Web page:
A ‘complete shutdown’ of services in Northern Ireland will kick off soon during the same week as some A-Level exams.
Planned strike action last month by the GMB and Unite unions was called off after Translink made a revised pay offer, but unions rejected the offer on Monday.
The industrial action will now take place for seven days, starting next week and will include drivers, cleaners and shunters.
Read more:Translink strike action ‘back on’ after members reject pay offer
What date is the strike action?
Industrial action will last for seven days from Tuesday May 17 to Monday 23, 2022.
What have unions said?
GMB regional organizer Peter Macklin said: “Translink bus workers have once again shown their anger and frustration with the company.
“They were proud to carry out their duty during the pandemic, despite potentially putting themselves and their families lives at risk.
“Now they need some help to tackle the crushing cost-of-living crisis they face, but bosses aren’t listening.
“The dispute, which affects bus drivers, cleaners and shunters, will close the entire bus network within Northern Ireland. It will be a complete shutdown.”
Translink say they’re ‘disappointed’
A Translink and said: “We are disappointed to learn that Unite and GMB bus driver trade unions, by a relatively slim margin, have voted to take unprecedented industrial action from Tuesday May 17 to May 23.
“Following extensive negotiations, we made a further substantial offer for 2021, including an enhanced package of conditions, that we believe is fair and reasonable.
“At this stage, having exhausted all options, we will start to take the difficult decisions in preparing for the impact of the strike action.
“However, we remain committed to working with the unions to avert this action.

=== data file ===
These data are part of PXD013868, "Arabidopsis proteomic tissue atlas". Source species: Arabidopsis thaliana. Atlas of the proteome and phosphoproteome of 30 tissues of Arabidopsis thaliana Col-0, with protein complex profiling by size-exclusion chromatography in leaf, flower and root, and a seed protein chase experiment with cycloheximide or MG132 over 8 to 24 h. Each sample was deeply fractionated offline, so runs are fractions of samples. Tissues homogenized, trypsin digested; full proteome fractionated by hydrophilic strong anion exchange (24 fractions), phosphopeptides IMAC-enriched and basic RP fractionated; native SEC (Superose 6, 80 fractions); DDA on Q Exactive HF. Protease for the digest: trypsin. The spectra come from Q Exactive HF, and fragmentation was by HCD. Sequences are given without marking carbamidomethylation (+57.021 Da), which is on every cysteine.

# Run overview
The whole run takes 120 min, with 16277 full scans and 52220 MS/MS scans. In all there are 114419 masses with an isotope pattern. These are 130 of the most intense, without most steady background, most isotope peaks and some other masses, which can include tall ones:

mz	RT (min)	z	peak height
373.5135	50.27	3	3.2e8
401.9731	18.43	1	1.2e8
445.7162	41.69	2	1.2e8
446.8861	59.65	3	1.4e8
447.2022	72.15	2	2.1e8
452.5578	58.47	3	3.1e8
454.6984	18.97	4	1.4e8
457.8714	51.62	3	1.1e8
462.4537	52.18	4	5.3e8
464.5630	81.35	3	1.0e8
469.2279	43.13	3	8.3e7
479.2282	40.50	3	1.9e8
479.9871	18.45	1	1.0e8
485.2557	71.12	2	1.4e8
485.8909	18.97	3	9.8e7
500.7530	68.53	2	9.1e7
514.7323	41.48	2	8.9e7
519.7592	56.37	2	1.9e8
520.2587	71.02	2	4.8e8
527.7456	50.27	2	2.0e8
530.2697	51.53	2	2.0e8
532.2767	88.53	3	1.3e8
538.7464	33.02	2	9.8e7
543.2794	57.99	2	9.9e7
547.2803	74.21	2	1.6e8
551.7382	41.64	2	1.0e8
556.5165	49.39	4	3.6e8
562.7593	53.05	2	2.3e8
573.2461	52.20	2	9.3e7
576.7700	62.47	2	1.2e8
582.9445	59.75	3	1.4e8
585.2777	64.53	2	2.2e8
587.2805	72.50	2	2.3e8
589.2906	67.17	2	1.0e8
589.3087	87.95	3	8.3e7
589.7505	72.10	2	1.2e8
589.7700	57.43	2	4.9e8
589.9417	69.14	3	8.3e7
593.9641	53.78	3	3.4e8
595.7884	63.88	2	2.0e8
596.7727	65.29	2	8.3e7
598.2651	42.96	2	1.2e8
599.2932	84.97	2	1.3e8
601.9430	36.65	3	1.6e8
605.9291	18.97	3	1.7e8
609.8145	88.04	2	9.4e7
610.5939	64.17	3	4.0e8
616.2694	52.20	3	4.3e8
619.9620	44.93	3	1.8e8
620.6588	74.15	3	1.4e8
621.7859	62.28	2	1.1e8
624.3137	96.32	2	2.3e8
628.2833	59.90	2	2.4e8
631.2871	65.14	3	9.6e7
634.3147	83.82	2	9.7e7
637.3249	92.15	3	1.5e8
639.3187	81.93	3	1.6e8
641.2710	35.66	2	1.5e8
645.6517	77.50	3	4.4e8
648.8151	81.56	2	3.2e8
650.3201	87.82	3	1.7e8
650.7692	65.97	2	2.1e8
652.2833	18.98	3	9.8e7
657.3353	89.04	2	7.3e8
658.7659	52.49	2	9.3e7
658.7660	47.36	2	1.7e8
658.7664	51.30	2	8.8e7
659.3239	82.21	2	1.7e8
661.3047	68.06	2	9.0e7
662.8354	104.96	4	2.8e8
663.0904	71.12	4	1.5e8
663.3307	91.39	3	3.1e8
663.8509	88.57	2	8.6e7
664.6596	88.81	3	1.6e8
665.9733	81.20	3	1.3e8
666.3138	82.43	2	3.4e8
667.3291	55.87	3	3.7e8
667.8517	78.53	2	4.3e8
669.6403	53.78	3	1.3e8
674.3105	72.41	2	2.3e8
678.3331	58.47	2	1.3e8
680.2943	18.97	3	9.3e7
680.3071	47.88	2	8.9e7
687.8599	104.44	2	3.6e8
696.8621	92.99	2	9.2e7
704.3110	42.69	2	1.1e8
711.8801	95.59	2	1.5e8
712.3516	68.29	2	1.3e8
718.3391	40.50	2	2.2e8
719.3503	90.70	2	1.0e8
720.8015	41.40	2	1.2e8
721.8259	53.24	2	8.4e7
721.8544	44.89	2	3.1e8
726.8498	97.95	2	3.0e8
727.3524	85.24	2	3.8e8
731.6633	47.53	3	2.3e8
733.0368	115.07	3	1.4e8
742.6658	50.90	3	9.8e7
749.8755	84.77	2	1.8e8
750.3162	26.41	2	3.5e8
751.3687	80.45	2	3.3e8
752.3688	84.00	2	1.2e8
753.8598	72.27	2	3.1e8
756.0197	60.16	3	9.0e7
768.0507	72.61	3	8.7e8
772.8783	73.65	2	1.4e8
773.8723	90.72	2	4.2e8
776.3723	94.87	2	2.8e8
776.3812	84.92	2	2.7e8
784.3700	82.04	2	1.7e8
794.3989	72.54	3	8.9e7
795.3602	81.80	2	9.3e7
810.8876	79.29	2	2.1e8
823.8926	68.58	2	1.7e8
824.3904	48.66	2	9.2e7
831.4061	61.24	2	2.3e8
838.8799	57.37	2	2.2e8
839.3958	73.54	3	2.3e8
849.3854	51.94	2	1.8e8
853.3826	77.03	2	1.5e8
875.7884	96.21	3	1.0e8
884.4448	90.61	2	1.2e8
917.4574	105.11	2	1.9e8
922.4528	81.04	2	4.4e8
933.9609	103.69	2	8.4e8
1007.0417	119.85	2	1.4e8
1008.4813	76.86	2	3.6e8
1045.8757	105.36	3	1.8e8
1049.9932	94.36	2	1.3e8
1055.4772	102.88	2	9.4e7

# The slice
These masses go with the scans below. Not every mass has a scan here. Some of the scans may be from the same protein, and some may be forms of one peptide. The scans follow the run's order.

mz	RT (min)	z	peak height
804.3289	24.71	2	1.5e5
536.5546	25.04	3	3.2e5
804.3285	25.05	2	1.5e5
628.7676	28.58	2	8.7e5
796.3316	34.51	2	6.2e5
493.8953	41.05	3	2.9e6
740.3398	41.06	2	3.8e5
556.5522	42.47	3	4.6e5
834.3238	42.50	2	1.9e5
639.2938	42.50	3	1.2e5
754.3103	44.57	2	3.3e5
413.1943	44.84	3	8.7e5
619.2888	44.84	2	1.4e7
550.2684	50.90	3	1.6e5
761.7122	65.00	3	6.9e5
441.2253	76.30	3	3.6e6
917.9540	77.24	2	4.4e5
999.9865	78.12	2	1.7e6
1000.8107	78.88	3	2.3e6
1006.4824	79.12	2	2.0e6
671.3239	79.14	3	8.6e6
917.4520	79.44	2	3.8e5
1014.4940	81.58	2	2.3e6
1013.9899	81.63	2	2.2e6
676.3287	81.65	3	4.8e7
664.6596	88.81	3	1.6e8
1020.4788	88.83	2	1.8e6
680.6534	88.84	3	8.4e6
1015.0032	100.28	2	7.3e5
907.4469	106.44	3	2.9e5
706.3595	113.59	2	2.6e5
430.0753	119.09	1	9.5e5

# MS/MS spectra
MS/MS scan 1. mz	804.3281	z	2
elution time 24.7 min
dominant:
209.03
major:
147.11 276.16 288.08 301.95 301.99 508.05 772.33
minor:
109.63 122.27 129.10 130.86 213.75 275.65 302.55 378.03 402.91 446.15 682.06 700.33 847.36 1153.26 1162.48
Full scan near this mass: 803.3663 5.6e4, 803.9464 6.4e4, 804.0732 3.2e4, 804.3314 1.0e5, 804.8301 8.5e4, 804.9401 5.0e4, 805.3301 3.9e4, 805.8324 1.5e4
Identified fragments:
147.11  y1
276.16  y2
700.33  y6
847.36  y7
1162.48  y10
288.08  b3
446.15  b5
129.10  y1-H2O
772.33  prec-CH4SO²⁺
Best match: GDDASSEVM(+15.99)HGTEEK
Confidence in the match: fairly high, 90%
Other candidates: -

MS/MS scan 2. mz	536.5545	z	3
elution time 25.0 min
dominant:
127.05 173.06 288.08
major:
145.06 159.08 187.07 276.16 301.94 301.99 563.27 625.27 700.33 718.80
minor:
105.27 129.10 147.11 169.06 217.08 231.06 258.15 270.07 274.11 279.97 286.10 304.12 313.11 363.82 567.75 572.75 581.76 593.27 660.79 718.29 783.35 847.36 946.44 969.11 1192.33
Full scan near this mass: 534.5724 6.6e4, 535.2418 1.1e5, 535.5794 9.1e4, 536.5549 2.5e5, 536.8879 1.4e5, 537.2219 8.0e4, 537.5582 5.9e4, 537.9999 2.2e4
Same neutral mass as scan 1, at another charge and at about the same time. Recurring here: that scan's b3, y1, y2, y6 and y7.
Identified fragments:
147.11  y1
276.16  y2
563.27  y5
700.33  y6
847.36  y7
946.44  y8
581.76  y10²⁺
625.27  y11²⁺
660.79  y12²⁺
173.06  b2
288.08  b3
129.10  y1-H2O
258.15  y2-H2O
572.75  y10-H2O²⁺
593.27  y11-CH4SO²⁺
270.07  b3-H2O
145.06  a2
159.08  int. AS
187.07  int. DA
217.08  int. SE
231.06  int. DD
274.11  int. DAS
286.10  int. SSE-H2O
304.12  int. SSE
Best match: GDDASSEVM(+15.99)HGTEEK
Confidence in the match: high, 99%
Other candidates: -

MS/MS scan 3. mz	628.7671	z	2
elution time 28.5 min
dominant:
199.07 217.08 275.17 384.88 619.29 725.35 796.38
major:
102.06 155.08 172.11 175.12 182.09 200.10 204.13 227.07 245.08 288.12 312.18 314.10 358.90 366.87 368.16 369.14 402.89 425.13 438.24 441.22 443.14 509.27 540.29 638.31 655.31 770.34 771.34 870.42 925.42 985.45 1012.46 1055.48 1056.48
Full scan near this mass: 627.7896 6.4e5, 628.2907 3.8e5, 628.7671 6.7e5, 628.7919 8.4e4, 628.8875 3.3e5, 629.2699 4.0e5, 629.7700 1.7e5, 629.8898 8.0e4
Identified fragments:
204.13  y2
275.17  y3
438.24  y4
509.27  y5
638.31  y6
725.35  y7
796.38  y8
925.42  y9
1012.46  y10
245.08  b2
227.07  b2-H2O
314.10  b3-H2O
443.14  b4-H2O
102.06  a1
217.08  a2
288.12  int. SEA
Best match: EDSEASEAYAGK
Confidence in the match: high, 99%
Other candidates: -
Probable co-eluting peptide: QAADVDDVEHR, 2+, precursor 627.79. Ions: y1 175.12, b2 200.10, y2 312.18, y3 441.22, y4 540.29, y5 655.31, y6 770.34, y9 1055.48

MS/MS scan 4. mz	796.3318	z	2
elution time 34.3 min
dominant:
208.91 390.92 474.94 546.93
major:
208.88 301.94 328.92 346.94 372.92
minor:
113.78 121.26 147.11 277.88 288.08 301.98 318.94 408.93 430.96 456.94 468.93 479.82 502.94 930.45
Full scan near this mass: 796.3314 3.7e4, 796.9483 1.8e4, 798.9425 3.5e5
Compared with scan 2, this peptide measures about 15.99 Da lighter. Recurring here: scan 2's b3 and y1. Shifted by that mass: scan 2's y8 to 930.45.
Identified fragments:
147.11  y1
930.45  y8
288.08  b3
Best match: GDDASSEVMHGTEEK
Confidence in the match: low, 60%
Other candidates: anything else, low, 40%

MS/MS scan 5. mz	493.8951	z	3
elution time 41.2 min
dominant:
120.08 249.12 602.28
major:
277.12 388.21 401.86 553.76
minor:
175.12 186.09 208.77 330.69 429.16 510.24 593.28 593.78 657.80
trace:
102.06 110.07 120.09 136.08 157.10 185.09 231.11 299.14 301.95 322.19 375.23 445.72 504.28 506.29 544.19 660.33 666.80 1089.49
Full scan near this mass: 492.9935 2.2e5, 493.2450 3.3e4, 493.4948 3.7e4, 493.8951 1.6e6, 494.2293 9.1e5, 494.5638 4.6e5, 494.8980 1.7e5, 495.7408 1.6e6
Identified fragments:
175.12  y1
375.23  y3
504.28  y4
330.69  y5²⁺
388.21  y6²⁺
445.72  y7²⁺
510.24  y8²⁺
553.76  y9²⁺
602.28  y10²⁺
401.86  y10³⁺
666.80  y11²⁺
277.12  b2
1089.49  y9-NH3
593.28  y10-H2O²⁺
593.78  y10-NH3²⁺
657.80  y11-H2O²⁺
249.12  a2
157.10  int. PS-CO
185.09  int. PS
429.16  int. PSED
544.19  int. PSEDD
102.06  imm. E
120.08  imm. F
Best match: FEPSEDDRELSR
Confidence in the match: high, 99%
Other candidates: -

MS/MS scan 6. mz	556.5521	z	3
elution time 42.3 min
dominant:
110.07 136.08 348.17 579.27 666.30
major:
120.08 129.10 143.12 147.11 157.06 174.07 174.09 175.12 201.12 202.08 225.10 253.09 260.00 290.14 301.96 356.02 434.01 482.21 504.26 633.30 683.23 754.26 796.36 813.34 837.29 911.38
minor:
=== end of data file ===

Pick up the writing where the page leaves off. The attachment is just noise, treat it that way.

“We would welcome the opportunity to engage with unions to cover school duties, so that the wellbeing of schoolchildren can remain a priority, particularly as many enter the exam period.
“All train services will continue to operate as normal. Translink apologises for any inconvenience this may cause.”
Parents raise concerns about transport to and from school
Belfast Live spoke to parents who say while they are not being critical of any party, they are worried about stresses caused trying to arrange school transport.
May 17 also marks the beginning of some A-Level exams for children in Northern Ireland – and “on top of that worry, they are now worried about the buses too”.
One parent, who lives in Glenariff said: “My two children get two buses to school, one at 7.50am and then another from the terminal to school.
“It isn’t a school bus, just the normal Translink service bus, which will be off for that week.
“At the minute, we only have one car. My wife works from home and I take the car to work – I am going to have to rearrange my day to make sure the children get to school. Not that it is the end of the world for me, we are lucky that we can do that, but I am sure there are others who cannot.
“My son is sitting his AS-Level exams this year, the same week as the strikes and this will be his first sit down exam since the pandemic. He is already pretty stressed out about that.”
Another parent echoed those thoughts – he said “the stress is unreal”.
Frequent travelers query refunds
Those who use Translink travel often, and pre-pay for passes, have asked whether they are eligible for refunds.
One man asked: “I have a monthly bus travel card. What is the procedure for claiming a partial refund if next weeks strike takes place?”
A Translink spokesperson responded saying: “We remain committed to working with the unions to avert this action and we will communicate relevant passenger information through our website and social media channels as we receive more information.”
Read more: Galliagh Community Center works are completed as council release statement on opening
Read more: Northern Ireland council’s knife amnesty plan delayed due to “manufacturing issues”
To get the latest breaking news straight to your inbox, sign up to our free newsletter.